One week ago today I was lucky enough to speak at Higher Ed Open Mic put on by Eduventures during the American Marketing Association’s Higher Education Symposium in Boston. It was a fantastic event with a great crowd, drinks, snacks, prizes and yes, great speakers.
I told myself that I was going to tone down my ‘dirty pirate mouth’, but the vibes, crowd and passion of the week (living vicariously through others at #ConfabEDU as well as taking part in #AMAHigherED it was an epic week for learning and being around likeminded people) got the better of me. In true Jess fashion, a few – OK more than a few – F Bombs were dropped. But, I like to think they were well placed points of exclamation. :)
My brief riff focused on the importance of #RealTalk in social media: from ourselves as brands as well as from our consumers in higher ed. This means negative social media as well. Here’s the list of reasons I gave as to why I feel this way:
It’s Real. If you don’t listen to what your consumers are saying, what’s the point? Listening to negative social media shows you what people may be saying about you, but not really willing to say to your face. Ever have a friend not tell you that an outfit was unflattering until after you realized it? It’s that kind of ‘keeping it real’ that social media can help us achieve as brands. Be willing to listen, especially to the hard stuff.
It’s A Customer Service Opportunity. Social media has come a long way in the minds of institutions. We now know that we can listen to negative comments as a way to continue our personal touches in our service to customers. If you do not respond via social media, yet it is a channel you use to ‘push’ information out? Well, that’s just bad manners. You do not get to choose when and how social media are used if you have them in place. Be aware and respond accordingly. It’s huge for brand perception, and reactions, however small, remain in the minds of the consumer, but beyond this, they may spread like wildfire across the net.
It’s a Chance to Nip it in the Bud. If someone is telling lies about you, you want to set them straight, correct? By having things bubble up via social media, you’re given a chance to put out fires before they’re really smokin’. Lies, inappropriate information and other untruths uncovered early and diffused while small are something to be thankful for. They are opportunities you may never have brought to you in person.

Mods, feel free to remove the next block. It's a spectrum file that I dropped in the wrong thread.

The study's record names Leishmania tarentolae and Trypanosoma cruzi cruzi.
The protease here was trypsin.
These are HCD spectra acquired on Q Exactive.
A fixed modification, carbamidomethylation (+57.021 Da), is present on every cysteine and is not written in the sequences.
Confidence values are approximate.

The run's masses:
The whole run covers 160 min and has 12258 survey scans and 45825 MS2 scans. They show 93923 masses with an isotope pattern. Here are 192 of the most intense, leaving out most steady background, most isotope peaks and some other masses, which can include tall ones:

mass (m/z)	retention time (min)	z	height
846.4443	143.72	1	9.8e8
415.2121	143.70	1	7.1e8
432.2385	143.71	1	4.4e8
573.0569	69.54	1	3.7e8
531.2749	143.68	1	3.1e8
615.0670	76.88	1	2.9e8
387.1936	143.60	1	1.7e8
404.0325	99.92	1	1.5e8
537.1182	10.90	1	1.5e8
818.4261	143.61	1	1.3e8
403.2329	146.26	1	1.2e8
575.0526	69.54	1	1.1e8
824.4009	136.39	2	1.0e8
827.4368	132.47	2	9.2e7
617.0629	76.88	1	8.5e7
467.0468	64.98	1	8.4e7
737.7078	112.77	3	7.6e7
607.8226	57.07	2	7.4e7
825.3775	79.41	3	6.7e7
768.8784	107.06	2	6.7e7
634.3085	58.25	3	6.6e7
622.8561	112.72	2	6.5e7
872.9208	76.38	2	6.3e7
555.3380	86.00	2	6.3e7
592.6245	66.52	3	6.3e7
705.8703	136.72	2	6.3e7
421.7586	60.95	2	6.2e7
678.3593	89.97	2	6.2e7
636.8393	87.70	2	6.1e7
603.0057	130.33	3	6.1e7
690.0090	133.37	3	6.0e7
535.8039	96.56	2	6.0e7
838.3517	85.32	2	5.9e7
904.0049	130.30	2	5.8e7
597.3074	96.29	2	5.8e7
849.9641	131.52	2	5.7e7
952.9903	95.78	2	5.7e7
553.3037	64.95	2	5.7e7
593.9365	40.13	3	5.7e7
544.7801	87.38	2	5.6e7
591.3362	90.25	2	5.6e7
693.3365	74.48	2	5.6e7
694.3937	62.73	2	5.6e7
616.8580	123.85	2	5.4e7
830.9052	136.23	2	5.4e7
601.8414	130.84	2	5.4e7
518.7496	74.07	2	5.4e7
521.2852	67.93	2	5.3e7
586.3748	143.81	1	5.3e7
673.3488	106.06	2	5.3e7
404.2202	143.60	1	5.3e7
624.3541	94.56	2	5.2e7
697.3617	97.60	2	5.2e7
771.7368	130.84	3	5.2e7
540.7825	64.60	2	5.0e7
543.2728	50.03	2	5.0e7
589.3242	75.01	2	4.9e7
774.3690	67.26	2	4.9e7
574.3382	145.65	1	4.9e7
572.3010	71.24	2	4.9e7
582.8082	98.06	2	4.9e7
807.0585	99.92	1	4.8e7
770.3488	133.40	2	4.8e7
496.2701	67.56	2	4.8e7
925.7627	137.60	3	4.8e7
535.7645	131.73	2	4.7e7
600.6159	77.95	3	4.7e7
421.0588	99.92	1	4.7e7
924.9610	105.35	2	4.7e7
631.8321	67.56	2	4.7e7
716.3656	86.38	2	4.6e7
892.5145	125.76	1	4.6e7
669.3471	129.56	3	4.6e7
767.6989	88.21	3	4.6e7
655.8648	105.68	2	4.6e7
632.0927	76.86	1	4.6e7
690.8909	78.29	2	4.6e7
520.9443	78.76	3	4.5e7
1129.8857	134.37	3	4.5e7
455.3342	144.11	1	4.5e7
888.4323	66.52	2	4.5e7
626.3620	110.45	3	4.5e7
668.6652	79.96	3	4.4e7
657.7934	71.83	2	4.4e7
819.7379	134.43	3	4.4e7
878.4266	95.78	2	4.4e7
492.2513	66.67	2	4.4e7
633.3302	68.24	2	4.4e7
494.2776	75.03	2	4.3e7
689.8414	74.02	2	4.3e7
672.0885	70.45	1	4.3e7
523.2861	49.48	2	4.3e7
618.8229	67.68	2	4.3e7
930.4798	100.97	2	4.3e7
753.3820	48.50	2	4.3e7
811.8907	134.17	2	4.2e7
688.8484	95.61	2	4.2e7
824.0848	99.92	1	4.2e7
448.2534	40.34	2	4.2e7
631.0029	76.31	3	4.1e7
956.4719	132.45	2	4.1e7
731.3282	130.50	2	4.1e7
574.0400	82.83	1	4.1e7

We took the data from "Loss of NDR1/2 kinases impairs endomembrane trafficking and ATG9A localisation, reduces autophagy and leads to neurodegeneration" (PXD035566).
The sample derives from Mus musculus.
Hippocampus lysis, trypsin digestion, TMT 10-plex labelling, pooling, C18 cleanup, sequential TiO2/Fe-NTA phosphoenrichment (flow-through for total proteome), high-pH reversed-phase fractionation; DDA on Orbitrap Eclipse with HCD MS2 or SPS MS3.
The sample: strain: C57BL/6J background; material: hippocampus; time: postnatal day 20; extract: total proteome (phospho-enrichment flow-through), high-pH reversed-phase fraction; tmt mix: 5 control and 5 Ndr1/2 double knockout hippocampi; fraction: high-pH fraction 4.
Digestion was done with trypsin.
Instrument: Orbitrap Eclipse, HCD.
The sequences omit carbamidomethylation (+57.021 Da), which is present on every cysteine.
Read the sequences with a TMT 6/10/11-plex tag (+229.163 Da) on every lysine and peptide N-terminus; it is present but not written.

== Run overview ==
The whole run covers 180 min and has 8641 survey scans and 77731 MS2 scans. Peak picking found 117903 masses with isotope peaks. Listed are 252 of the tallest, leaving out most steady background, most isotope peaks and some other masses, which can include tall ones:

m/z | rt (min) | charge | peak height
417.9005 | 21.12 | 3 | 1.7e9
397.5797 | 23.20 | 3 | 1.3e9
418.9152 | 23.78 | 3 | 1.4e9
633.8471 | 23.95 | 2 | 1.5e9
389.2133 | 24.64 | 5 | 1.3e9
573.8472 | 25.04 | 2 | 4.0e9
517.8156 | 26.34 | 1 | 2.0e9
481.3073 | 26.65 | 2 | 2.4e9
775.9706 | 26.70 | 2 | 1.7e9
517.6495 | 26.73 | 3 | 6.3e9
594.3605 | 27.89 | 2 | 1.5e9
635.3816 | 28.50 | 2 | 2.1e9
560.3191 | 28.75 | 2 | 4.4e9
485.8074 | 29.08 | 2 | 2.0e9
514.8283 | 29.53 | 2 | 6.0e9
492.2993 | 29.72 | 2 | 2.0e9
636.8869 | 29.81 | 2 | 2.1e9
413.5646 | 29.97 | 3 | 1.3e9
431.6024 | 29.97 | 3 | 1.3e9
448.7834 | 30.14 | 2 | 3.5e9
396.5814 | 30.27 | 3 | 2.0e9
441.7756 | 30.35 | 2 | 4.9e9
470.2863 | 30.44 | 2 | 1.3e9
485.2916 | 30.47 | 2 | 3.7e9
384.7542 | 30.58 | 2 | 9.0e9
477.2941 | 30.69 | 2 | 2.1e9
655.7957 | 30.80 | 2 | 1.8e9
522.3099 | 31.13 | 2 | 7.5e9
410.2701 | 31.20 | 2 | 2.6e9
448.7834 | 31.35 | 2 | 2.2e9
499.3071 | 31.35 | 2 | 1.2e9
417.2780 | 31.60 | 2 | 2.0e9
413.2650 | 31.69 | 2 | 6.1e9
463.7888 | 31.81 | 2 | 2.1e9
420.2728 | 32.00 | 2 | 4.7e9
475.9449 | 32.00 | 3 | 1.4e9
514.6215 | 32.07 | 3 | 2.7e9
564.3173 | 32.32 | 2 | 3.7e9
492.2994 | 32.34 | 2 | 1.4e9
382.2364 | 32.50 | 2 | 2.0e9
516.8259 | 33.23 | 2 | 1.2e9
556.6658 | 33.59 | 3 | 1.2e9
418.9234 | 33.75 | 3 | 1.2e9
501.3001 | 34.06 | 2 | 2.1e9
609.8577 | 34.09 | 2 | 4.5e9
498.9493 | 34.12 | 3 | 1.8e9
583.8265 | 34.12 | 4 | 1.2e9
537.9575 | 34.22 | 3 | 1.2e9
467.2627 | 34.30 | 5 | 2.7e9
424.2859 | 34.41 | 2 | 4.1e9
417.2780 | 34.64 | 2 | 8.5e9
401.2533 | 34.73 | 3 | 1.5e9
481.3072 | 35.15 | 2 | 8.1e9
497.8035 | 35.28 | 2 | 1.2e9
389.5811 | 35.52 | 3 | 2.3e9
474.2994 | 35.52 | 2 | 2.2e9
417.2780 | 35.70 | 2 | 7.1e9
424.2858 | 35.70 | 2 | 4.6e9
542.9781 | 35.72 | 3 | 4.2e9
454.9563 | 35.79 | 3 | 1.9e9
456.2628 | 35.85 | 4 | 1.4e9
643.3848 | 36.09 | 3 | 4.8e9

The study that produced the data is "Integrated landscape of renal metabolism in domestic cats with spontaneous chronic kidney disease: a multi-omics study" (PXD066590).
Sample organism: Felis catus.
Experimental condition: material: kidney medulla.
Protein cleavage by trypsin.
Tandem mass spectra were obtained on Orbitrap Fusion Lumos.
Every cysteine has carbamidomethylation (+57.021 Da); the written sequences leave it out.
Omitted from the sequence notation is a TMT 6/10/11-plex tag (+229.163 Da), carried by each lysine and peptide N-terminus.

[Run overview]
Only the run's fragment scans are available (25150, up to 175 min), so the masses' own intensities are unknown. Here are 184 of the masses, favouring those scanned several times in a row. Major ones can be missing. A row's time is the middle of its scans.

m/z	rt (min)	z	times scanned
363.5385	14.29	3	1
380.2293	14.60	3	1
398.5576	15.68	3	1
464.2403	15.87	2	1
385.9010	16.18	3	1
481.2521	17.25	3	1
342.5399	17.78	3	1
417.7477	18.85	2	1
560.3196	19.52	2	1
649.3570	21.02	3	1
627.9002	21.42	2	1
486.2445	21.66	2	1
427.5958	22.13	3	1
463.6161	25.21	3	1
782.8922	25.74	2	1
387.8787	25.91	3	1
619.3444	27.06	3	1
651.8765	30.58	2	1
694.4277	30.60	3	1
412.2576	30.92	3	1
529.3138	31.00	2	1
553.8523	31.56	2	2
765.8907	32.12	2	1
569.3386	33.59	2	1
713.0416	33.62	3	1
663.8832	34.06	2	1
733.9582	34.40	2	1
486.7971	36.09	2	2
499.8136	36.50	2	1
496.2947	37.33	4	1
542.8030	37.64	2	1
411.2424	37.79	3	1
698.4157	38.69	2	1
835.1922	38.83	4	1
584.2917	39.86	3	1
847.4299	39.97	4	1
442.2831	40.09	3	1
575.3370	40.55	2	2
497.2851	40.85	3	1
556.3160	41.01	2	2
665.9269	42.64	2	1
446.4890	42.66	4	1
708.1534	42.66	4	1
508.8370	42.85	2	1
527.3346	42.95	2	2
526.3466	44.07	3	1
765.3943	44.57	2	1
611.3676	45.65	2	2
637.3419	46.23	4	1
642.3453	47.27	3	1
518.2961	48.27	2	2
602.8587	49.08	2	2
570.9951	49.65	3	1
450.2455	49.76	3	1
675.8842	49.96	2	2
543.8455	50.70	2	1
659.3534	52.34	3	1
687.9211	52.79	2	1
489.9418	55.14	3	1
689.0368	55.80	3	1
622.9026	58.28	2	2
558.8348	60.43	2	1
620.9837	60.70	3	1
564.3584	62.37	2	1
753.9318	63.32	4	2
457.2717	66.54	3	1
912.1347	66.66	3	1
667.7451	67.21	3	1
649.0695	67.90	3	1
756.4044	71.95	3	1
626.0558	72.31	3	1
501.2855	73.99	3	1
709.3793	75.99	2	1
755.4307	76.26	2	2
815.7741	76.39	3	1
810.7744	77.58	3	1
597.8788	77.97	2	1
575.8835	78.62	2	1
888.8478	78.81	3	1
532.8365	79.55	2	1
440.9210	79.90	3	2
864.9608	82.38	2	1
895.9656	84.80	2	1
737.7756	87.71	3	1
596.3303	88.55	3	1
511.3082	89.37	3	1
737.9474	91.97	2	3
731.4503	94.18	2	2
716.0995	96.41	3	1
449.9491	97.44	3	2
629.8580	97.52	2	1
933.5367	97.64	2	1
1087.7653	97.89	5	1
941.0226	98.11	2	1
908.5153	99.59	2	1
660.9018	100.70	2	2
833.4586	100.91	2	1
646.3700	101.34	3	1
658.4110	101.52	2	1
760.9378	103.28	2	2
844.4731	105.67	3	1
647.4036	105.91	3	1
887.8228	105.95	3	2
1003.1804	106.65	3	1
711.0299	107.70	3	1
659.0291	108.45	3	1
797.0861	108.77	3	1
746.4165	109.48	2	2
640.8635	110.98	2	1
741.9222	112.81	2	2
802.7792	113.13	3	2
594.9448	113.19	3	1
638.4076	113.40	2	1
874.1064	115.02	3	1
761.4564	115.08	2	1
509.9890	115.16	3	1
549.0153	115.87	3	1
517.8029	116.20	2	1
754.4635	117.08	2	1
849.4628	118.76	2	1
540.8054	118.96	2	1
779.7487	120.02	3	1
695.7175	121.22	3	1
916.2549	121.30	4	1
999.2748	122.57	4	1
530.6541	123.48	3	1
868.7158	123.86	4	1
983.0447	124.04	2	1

It’s a Chance to FIX IT! If a problem is presented, you can resolve it. Even if you cannot resolve a particular problem – for instance, in financial aid or acceptance decisions – you can at least listen. Sometimes, listening is the ‘fix’ that people seek. You misspelled something? Fix it. Thank the person for caring enough to point it out. Move on.
It’s an Opportunity for Program Development. As mentioned previously, social media become a place where people feel more comfortable speaking their minds. Maybe they think you aren’t listening. Maybe they think you won’t respond. But if you can glean any information from social media about your programs or events, wouldn’t you use that to make them better? Any negative comment about your programs could just be a criticism and something that you can do better. Build better programs with more honest feedback.
Let others Speak Up on Your Behalf. We all know the power of the community in policing itself. Letting others speak up on your behalf is perhaps the holy grail of social media for brands. People believe in what you do enough to come to your defense. When they can feel that type of allegiance and brand affinity, well, you’re doing your job right.
It’s the perfect opportunity to apply the brand. If your brand stands for something and is somehow a voice or entity in social media, how better can you showcase who you are and what you stand for than by dealing with a situation seen as negative? By speaking up, one-on-one, you’re given the opportunity to be the thing you speak of. To show rather than tell. It allows your brand to come to life – this is where we see the majority of big wins in social media. Think Tesco’s Twitter account. In higher ed, if we are doing our jobs well as educators and mentors, why are we so worried about what our students and alumni are saying about us. If our product is as great as we say it is, should we really fear social media? Are we doing our f&*%ing jobs?
To me, negative social media is a grand opportunity: to be better. To be human. To listen.